North Carolina is so much better than this.

I love North Carolina.  I am a North Carolinian by choice, not by birth.  I chose North Carolina because of its Quaker values of faith, tolerance, and freedom.  North Carolina and the people of North Carolina have been very, very good to me and my family.

We have achieved amazing business success and made lifelong friendships and raised a wonderful family.  All while enjoying the great weather, spectacular beaches, majestic mountains, world class universities, the South’s best pulled pork, and the nation’s best college basketball teams. 

We chose North Carolina because of its welcoming culture and people.  20 years ago we packed up and did, what our friends in Connecticut referred to as, “a reverse Beverly Hillbillies”.   But the joke was on them.   We have not only enjoyed 20 years of much better weather, but unimaginable business success with first Red Hat Inc, and now Lulu.com. 

Now my adopted state has chosen to turn its back on its tradition of welcoming immigrants, and of tolerance and freedom to all its citizens, with a proposed amendment to the NC State Constitution no less, that hangs a great banner across the entrances to the state saying to a whole bunch of American citizens: You are not welcome here. 

This Amendment One, and for more information just google “NC Amendment One”, is against the spirit of what makes North Carolina great.  It is against everything North Carolina stands for.   North Carolina stands for freedom for all its citizens, young and old, black and white, handicapped and able bodied, gay and straight, married and unmarried.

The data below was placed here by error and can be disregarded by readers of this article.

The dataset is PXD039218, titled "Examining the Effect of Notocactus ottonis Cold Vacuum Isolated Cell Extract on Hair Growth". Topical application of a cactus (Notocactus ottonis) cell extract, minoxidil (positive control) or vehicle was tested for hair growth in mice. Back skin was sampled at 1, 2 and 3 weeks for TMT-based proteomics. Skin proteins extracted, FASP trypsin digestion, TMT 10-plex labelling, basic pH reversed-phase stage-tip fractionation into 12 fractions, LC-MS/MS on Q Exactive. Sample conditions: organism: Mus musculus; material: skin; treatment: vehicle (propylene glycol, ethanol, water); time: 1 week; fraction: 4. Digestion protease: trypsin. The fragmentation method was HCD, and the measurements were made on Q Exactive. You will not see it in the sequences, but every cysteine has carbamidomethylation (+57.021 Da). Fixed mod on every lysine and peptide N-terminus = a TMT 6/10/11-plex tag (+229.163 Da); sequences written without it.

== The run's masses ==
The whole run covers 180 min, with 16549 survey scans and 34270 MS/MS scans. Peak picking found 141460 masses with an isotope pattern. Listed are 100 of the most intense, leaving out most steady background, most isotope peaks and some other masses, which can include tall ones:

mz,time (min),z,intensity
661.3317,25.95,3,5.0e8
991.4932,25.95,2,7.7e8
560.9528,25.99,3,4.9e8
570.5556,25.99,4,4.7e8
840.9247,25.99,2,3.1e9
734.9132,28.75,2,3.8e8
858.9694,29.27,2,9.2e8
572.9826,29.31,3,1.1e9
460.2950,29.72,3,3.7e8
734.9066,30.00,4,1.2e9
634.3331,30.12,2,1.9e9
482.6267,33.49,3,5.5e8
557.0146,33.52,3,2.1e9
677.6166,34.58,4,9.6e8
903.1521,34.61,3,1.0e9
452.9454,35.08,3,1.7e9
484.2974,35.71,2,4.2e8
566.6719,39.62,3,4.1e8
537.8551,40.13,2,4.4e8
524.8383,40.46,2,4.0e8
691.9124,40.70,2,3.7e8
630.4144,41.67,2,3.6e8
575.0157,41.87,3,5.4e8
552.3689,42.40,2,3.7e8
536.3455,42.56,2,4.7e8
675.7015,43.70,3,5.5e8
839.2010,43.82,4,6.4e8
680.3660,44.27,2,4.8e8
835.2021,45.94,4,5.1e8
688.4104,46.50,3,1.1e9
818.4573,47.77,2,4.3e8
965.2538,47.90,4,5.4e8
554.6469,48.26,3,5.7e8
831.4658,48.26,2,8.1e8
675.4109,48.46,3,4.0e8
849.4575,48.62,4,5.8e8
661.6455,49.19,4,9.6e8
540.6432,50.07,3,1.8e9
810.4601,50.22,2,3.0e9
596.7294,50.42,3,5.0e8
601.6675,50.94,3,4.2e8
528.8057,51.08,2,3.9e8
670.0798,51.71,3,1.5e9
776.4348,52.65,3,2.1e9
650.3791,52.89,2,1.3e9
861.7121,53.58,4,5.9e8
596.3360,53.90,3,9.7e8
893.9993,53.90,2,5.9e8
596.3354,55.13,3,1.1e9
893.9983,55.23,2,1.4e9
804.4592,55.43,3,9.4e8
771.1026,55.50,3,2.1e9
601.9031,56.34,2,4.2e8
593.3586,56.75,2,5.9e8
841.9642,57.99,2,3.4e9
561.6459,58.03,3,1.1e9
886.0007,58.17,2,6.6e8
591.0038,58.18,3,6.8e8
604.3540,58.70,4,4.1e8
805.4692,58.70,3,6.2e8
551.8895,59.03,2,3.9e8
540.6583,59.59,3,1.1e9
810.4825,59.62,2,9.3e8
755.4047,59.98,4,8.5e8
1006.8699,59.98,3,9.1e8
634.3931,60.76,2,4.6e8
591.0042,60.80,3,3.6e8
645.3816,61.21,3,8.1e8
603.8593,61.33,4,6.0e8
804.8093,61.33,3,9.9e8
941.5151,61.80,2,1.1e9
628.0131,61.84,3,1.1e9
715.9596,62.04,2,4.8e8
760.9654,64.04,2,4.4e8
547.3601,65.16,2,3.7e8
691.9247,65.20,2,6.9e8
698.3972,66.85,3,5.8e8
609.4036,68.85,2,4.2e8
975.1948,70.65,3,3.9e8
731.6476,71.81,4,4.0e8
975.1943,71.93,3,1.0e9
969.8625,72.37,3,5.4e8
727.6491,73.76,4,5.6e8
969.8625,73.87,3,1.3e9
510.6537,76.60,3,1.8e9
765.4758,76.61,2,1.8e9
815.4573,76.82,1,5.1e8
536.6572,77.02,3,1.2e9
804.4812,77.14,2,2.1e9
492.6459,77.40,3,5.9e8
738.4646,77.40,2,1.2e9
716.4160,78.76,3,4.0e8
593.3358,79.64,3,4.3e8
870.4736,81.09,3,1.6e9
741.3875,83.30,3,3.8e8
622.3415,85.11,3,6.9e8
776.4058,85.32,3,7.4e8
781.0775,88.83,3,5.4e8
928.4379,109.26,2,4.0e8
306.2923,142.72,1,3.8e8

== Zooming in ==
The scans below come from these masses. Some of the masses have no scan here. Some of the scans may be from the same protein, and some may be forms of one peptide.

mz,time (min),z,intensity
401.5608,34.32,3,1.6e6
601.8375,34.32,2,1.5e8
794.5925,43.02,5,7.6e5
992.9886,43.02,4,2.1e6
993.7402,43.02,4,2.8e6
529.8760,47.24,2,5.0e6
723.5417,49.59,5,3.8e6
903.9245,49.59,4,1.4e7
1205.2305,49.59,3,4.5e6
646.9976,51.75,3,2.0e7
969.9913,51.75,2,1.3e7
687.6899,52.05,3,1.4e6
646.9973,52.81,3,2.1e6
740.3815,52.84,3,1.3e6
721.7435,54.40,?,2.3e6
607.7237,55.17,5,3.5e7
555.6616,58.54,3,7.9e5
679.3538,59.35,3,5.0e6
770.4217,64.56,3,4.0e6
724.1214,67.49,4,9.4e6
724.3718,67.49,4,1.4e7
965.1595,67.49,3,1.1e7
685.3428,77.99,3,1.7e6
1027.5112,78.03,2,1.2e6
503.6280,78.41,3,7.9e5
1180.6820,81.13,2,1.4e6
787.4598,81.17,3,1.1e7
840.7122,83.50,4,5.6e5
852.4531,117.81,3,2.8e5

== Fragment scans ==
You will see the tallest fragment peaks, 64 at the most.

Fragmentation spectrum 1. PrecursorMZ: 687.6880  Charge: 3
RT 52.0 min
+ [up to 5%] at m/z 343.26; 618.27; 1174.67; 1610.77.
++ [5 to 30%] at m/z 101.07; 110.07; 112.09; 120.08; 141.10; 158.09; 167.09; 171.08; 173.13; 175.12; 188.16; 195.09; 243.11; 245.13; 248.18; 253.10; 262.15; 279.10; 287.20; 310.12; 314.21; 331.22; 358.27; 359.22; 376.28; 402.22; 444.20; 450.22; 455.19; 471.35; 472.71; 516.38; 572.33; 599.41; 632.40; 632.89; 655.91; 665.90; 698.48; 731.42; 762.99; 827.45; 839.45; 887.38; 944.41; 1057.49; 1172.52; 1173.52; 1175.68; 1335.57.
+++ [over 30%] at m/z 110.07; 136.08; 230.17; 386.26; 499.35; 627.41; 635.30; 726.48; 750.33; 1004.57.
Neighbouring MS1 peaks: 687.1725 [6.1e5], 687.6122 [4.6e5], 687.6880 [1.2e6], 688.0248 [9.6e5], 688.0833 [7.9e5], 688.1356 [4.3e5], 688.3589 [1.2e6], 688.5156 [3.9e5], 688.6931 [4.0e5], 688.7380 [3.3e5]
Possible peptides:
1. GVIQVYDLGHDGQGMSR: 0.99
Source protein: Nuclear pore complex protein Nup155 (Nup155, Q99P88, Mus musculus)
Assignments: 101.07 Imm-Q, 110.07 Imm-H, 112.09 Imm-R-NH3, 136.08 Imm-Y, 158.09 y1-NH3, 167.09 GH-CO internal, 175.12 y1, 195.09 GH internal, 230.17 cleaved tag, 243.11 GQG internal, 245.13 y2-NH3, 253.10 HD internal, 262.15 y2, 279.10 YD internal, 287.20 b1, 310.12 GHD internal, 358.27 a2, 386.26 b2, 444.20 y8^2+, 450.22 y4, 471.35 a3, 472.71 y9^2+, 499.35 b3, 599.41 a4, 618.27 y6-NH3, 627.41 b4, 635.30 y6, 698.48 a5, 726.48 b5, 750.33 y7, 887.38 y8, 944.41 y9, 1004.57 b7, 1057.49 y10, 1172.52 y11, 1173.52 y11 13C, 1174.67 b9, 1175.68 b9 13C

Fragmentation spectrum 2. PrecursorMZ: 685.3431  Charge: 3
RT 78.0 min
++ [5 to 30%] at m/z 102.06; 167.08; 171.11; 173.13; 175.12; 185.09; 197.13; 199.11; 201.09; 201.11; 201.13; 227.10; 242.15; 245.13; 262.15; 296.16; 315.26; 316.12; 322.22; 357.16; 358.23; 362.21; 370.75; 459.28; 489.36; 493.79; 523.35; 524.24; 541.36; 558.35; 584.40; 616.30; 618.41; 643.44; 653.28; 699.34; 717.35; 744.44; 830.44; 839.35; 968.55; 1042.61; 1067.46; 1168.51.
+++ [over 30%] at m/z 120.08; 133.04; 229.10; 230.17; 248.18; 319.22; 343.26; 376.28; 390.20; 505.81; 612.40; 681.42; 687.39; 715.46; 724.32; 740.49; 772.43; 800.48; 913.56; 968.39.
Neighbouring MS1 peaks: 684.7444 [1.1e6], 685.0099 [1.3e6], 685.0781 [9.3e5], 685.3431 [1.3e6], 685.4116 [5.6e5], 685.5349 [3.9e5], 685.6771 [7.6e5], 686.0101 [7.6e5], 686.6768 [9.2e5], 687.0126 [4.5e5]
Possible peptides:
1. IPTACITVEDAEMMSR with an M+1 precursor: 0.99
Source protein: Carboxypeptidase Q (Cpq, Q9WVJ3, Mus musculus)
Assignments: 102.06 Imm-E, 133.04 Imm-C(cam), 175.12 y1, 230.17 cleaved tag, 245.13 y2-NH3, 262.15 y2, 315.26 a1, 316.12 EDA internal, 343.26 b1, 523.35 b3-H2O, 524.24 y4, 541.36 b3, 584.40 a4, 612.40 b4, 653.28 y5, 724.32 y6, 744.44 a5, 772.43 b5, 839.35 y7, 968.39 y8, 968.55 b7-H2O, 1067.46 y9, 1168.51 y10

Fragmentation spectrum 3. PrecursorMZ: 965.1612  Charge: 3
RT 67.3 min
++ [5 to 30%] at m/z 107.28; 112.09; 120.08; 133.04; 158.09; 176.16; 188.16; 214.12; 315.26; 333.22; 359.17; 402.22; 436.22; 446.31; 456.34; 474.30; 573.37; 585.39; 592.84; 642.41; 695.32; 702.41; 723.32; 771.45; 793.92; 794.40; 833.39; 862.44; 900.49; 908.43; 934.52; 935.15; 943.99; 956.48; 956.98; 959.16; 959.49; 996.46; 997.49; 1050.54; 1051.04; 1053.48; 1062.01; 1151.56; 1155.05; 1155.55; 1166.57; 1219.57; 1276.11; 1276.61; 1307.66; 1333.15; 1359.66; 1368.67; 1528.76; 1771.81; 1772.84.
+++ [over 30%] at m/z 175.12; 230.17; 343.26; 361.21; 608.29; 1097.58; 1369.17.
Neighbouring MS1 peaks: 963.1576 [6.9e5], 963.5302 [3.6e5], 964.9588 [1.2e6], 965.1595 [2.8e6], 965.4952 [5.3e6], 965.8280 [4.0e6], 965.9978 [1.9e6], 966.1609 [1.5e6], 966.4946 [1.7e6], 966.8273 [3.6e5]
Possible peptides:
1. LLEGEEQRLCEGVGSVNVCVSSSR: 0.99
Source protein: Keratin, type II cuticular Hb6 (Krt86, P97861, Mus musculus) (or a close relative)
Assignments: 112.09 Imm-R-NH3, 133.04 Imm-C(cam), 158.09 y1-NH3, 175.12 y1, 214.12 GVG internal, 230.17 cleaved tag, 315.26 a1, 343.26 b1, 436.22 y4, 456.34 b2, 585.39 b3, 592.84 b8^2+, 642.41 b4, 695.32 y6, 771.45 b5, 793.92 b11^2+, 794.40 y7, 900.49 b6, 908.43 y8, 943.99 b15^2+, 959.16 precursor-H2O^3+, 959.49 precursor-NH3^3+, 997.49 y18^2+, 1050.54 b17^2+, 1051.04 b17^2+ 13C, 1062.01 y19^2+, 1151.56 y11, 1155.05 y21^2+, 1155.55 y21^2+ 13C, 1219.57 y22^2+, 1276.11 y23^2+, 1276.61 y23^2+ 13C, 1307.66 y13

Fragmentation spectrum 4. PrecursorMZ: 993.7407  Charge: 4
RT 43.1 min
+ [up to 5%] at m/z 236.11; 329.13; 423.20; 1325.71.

Let me confess my ulterior motive to blogging on this topic:  I build technology companies.  That’s my profession.   Building a successful technology company requires recruiting the best and the brightest young people our great nation graduates from its best schools.  Amendment One is the single worst thing the North Carolina legislature could have done to alienate this generation of bright talented young Americans from wanting to invest their careers and raise their families in North Carolina, and here’s why: 

This generation of Americans is just plain better than my generation.   They are more tolerant, more freedom loving, more intelligent and more creative than us old geezers.  Trust me, I know this.  I get to work with them every day.  They have more energy and enthusiasm than any prior generation of Americans.  They care more about making the world a better place than any previous generation of Americans ever have.  All we (all of us born before 1970) have to do to make the world and America a better place is to avoid stopping them. 

This proposed amendment to our state constitution is specifically telling them we don’t want their friends and fellow Americans to come here.   We need these talented, intelligent young Americans to come to North Carolina to help our technology industries succeed, but they have choices.   They can go to states with mottos like “Live Free or Die” instead of states that attempt to tell them how to live their lives, such as this Amendment One does.  And trust me, these bright young Americans can and will chose to join my competitors in Seattle, or San Jose, or New York.  

If you love North Carolina too, on May 8th please join me and run, don’t walk to your polling place to vote for the North Carolina you want.  Let your friends, family and neighbors know this is not some unimportant primary election. Let’s tell the world North Carolina is still the welcoming and tolerant and freedom loving place that drew me and my family here 20 years ago.  Vote NO to Amendment One. 

Your fellow Tar Heel,  Bob Young.  

Bob Young, born 1954, Hamilton Ontario Canada.  Founder of several tech companies, the most famous of which is North Carolina’s Red Hat Inc.  Currently founder/CEO of Raleigh NC-based Lulu.com. North Carolinian by residency and choice.

Read NC Amendment One in full here  


 

[“The Book Reader of the Future” from the April 1935 issue of Everyday Science and Mechanics.  via retronaut]
I want one of these!

[“The Book Reader of the Future” from the April 1935 issue of Everyday Science and Mechanics.  via retronaut]

I want one of these!